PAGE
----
by John F. Di Leo
July 20, 2018 A.D.
Every time the President talks about trade negotiations, it makes the news. On July 18, he mentioned – for the umpteenth time – that he might prefer to break NAFTA up into two agreements, and the press went ballistic again.
We have hundreds of major issues in United States politics – taxes, unemployment, crime, foreign policy – and people can talk comfortably about them because they are always on the collective mind. But trade is different; it’s only an issue once every generation or so. So this is an issue with tons of misconceptions, not only in the electorate, but in the business community, and particularly the press, as well.
For example, the press goes crazy at the idea of breaking up NAFTA, as if having two individual Free Trade Agreements (FTAs) would be weird. Do none of these reporters know that the USA currently has FTAs with 20 countries – yes, twenty – and there are only two multiparty agreements in the bunch?
We have individual agreements – two-party – agreements with Chile, Australia, Singapore, South Korea, Peru, Panama, Colombia, Israel, Jordan, Bahrain, Oman, and Morocco. They work fine.
Our only multiparty FTAs are NAFTA and DR-CAFTA, and the press acts as if that approach is the norm! Well, it isn’t, and for good reason.
The Real Purposes of Free Trade Agreements
Every developed country fears losing jobs to the more aggressive developing countries of the world. The USA lost manufacturing jobs to Japan, then Japan lost jobs to China… now China is losing jobs to India and Vietnam. It is a normal enough cycle. We should be used to it by now.
But there are things we can do to retard that migration of jobs, even to turn it around. Contrary to popular belief, companies really do not want to outsource things to third world countries half a planet away. It requires tons of executive travel on expensive and miserable 14 hour flights, weeks and months away from family for engineers, designers, and production managers on the projects, massive expenditures on airfreight of molds and dies and test batches before product approval. Everything about moving production abroad is more expensive, except for the assembly line labor. Companies would rather live with higher labor costs than go through all the pain of outsourcing.
But there are other challenges too, challenges that do add up to drive manufacturers into the arms of these foreign plants. We have regulatory challenges at home, a painful litigation climate, and crippling taxes. Even as the federal government has started – finally – to ratchet down some of the federal tax rates and some of the federal red tape, plenty of our rust belt states, and others, still have a crippling tax and regulatory burden that continues to drive our manufacturers to foreign countries… countries that don’t try so hard, day in and day out, to drive employers away.
And we’re not alone. There are other countries in the same boat we’re in. Mexico, Canada, Australia, Western Europe, and many other countries have made the mistake of allowing their anti-business tax and regulatory systems to get worse and worse over the years. So as they all suffer the same problems, driving their employers away, they sometimes team up to try to create incentives to get them to stay.
The Free Trade Agreement, or FTA, is one of these incentives. A country’s government contemplates the question, “what could we offer our manufacturers to encourage them to stay put, and to continue making their products here, using more domestic labor, and more domestically sourced materials and components?”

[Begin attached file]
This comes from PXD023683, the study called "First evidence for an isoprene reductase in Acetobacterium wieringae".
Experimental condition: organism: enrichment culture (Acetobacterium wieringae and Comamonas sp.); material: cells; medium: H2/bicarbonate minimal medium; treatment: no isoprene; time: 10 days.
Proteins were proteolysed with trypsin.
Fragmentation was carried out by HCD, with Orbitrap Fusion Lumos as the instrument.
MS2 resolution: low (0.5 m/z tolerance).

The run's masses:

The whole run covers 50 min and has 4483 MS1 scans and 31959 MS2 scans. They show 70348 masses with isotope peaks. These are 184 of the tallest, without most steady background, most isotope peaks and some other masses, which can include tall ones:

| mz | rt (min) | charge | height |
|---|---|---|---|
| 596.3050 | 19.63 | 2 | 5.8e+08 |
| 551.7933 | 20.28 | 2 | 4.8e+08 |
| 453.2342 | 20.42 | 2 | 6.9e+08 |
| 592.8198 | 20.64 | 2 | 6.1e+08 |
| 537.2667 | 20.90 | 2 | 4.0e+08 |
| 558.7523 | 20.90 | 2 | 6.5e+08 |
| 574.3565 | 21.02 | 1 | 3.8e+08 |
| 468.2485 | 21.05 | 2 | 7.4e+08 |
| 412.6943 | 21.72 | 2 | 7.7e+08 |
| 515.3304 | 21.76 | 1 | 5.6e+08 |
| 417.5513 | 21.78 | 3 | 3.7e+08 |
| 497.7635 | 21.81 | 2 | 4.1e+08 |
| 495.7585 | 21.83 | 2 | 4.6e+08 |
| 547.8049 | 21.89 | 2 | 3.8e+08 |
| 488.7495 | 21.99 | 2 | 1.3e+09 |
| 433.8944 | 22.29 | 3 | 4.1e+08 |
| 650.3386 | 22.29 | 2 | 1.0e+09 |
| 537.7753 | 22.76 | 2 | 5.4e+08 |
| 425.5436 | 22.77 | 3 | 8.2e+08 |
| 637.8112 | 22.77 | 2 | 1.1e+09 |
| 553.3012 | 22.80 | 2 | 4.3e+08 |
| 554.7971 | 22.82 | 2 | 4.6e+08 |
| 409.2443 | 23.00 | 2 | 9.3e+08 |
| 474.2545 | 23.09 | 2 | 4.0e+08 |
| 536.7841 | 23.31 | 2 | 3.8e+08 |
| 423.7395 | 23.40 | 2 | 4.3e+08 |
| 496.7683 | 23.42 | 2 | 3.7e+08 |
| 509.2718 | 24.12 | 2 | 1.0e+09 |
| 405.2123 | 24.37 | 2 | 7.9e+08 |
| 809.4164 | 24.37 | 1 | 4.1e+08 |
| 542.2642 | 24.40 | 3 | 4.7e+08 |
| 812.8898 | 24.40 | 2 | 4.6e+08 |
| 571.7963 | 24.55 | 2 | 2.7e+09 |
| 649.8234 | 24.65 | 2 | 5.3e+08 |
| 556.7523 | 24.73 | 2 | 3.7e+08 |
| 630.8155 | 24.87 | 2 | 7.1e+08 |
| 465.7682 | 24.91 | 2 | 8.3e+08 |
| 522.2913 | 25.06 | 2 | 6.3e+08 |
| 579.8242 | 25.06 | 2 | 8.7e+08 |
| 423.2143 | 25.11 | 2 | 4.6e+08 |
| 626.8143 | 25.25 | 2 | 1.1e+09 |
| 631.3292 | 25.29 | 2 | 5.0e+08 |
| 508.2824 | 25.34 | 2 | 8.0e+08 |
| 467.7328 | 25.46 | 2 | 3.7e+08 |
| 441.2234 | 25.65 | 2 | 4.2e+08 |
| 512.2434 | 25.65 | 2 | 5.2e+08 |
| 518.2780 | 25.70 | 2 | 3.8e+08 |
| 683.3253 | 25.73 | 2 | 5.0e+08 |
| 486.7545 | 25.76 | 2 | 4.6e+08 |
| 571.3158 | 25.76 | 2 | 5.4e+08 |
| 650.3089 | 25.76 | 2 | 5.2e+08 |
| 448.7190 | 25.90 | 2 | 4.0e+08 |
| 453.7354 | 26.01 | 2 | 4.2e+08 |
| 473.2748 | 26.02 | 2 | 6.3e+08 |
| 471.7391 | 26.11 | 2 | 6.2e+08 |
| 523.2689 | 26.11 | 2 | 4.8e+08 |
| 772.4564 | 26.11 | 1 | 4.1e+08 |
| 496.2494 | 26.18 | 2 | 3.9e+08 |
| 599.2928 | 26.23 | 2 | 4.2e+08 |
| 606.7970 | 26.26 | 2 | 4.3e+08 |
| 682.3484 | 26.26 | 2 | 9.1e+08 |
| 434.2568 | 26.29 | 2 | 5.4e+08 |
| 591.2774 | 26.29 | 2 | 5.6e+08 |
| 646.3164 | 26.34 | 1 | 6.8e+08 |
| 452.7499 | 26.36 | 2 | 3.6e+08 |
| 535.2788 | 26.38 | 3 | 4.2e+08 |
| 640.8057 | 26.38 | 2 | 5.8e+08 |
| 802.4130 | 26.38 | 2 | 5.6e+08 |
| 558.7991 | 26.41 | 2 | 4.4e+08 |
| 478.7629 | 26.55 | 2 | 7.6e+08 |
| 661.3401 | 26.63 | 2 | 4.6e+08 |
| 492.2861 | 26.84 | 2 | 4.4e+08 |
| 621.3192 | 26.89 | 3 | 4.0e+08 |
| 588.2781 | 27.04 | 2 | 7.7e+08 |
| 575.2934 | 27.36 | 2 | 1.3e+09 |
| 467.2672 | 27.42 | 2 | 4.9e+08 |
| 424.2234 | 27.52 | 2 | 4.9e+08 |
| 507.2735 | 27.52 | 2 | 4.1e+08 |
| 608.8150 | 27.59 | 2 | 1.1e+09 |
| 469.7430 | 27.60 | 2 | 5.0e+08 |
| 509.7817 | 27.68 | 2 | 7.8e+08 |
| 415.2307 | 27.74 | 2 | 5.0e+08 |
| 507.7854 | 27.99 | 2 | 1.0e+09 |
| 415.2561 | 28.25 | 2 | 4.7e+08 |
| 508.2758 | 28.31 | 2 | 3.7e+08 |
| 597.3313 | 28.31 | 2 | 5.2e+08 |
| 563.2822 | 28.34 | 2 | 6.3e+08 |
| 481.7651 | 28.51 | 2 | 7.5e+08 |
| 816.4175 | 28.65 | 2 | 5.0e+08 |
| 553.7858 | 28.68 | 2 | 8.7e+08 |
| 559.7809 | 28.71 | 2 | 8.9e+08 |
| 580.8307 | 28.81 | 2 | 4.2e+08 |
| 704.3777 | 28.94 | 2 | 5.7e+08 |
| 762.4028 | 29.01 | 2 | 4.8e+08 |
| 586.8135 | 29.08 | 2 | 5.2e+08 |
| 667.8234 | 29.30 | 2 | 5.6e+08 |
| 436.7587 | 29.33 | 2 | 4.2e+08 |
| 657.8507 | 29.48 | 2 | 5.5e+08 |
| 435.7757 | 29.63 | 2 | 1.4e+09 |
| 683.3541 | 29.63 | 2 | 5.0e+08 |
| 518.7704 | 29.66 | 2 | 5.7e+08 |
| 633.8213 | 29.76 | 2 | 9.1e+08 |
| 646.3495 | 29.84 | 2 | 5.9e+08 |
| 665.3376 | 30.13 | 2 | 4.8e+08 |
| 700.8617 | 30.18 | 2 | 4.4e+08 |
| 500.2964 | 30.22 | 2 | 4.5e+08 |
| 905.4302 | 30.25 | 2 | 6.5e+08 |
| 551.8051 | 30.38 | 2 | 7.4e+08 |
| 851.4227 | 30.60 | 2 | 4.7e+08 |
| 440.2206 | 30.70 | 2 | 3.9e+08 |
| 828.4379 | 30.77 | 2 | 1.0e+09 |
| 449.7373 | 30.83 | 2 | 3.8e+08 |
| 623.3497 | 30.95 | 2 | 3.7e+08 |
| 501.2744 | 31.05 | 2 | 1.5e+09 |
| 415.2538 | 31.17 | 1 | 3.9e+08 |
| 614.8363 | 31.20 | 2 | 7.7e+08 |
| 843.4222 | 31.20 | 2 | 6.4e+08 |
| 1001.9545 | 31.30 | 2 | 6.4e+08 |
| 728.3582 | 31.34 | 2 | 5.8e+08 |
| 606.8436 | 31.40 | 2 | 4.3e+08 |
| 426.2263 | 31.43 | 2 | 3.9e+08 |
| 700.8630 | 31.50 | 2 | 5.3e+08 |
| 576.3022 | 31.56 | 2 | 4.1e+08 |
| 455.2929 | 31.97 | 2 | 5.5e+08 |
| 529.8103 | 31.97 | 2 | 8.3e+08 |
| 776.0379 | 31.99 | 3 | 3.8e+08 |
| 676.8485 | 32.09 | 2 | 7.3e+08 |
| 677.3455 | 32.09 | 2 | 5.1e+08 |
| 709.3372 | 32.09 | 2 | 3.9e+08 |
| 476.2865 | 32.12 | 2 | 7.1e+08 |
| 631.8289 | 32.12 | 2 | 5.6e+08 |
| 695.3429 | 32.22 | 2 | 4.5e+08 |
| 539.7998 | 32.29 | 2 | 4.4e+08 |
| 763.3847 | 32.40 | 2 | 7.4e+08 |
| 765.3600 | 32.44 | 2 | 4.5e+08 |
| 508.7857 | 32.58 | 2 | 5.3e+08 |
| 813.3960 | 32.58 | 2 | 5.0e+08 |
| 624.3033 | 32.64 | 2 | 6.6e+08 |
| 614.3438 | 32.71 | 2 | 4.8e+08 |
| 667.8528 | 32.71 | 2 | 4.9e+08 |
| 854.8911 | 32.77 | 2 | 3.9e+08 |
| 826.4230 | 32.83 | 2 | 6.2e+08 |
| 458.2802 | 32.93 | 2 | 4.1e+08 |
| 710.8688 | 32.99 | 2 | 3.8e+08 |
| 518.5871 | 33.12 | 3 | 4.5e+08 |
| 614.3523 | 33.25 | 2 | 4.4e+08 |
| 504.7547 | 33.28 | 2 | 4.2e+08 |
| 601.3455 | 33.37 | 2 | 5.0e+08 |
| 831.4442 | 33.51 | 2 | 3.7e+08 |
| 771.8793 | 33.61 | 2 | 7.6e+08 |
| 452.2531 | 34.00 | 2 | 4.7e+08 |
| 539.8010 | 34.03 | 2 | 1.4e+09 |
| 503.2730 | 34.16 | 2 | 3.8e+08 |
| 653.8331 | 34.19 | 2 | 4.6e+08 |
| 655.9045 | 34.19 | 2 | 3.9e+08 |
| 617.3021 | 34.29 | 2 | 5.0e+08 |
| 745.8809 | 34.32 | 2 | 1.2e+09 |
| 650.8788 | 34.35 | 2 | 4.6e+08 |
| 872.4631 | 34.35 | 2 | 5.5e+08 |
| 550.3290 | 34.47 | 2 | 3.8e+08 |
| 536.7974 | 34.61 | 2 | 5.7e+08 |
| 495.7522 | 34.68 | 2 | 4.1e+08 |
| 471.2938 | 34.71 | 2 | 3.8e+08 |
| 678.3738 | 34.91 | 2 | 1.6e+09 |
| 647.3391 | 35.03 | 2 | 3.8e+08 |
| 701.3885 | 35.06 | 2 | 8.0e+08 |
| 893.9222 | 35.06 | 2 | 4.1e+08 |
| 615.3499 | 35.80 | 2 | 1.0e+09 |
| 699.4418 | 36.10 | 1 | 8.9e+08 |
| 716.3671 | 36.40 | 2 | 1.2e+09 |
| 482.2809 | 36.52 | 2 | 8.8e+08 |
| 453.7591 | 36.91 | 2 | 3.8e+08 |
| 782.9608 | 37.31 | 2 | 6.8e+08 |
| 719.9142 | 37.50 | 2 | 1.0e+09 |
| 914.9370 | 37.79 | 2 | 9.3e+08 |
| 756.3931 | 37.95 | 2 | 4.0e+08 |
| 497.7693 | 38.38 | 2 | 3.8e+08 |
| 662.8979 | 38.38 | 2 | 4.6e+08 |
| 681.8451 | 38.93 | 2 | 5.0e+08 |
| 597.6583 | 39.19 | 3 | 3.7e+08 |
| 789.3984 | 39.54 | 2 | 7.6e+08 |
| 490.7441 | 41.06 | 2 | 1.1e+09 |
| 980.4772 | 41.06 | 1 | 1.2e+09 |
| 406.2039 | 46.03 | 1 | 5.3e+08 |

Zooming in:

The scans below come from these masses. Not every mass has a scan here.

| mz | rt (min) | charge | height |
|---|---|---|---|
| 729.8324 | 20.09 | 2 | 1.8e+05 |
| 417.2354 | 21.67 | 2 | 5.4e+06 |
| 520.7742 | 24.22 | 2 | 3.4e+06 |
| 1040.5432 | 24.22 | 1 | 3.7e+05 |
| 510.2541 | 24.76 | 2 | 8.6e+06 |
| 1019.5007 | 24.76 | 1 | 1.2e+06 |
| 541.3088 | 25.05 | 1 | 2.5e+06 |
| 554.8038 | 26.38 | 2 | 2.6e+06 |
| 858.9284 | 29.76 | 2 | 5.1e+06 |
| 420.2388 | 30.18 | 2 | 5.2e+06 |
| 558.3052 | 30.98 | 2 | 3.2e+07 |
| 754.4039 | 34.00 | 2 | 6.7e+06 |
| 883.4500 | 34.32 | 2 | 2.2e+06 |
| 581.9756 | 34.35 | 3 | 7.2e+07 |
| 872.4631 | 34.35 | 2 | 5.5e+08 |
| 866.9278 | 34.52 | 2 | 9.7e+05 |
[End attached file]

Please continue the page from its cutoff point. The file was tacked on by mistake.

Well, practically every country assesses duties on imports, so they figure, perhaps we can work out a deal with another country in the same predicament – another country that’s also losing manufacturing jobs to China, India, Vietnam and the rest – and perhaps we can agree to a reciprocal offering of duty-free status to goods made here with a predominance of domestically sourced components and domestic labor, so they deserve such a benefit.
We can work other things into these agreements, such as mutual recognition of intellectual property rights, labor standards, and environmental protection, but the lynchpin is always that mutual commitment to rewarding manufacturers for creating jobs for our own workers, through domestic sourcing and domestic labor.
The problem, as we’ve discovered in recent years, is that the negotiators who created these FTAs took their eye off the ball. They got distracted by the labor rules, environmental efforts, IP rights and the rest, and wrote qualification rules that were perhaps too loose.
Today, many products can be made in the USA with very little original USA content, and still qualify for duty-free treatment under these FTAs’ ules of Origin. Not all, by any means; many manufacturers issue NAFTA certificates on goods that don’t deserve them at all, putting themselves and their customers at terrible risk, because they don’t understand how the FTA qualification process works. But even of those that truly do qualify under the Rules of Origin in the agreements, they often don’t really deserve it, under the traditional philosophy of FTAs, because so little domestic labor and so few domestic materials were used.
This is one of the keys to U.S. Trade Representative Lighthizer’s FTA re-negotiations. The administration believes that the longstanding approach to FTAs – an approach that knowingly allows such a high percentage of components to be foreign – is contradictory to the interests of the FTA members… and not just the USA’s interests, by the way, but all the parties to the FTAs.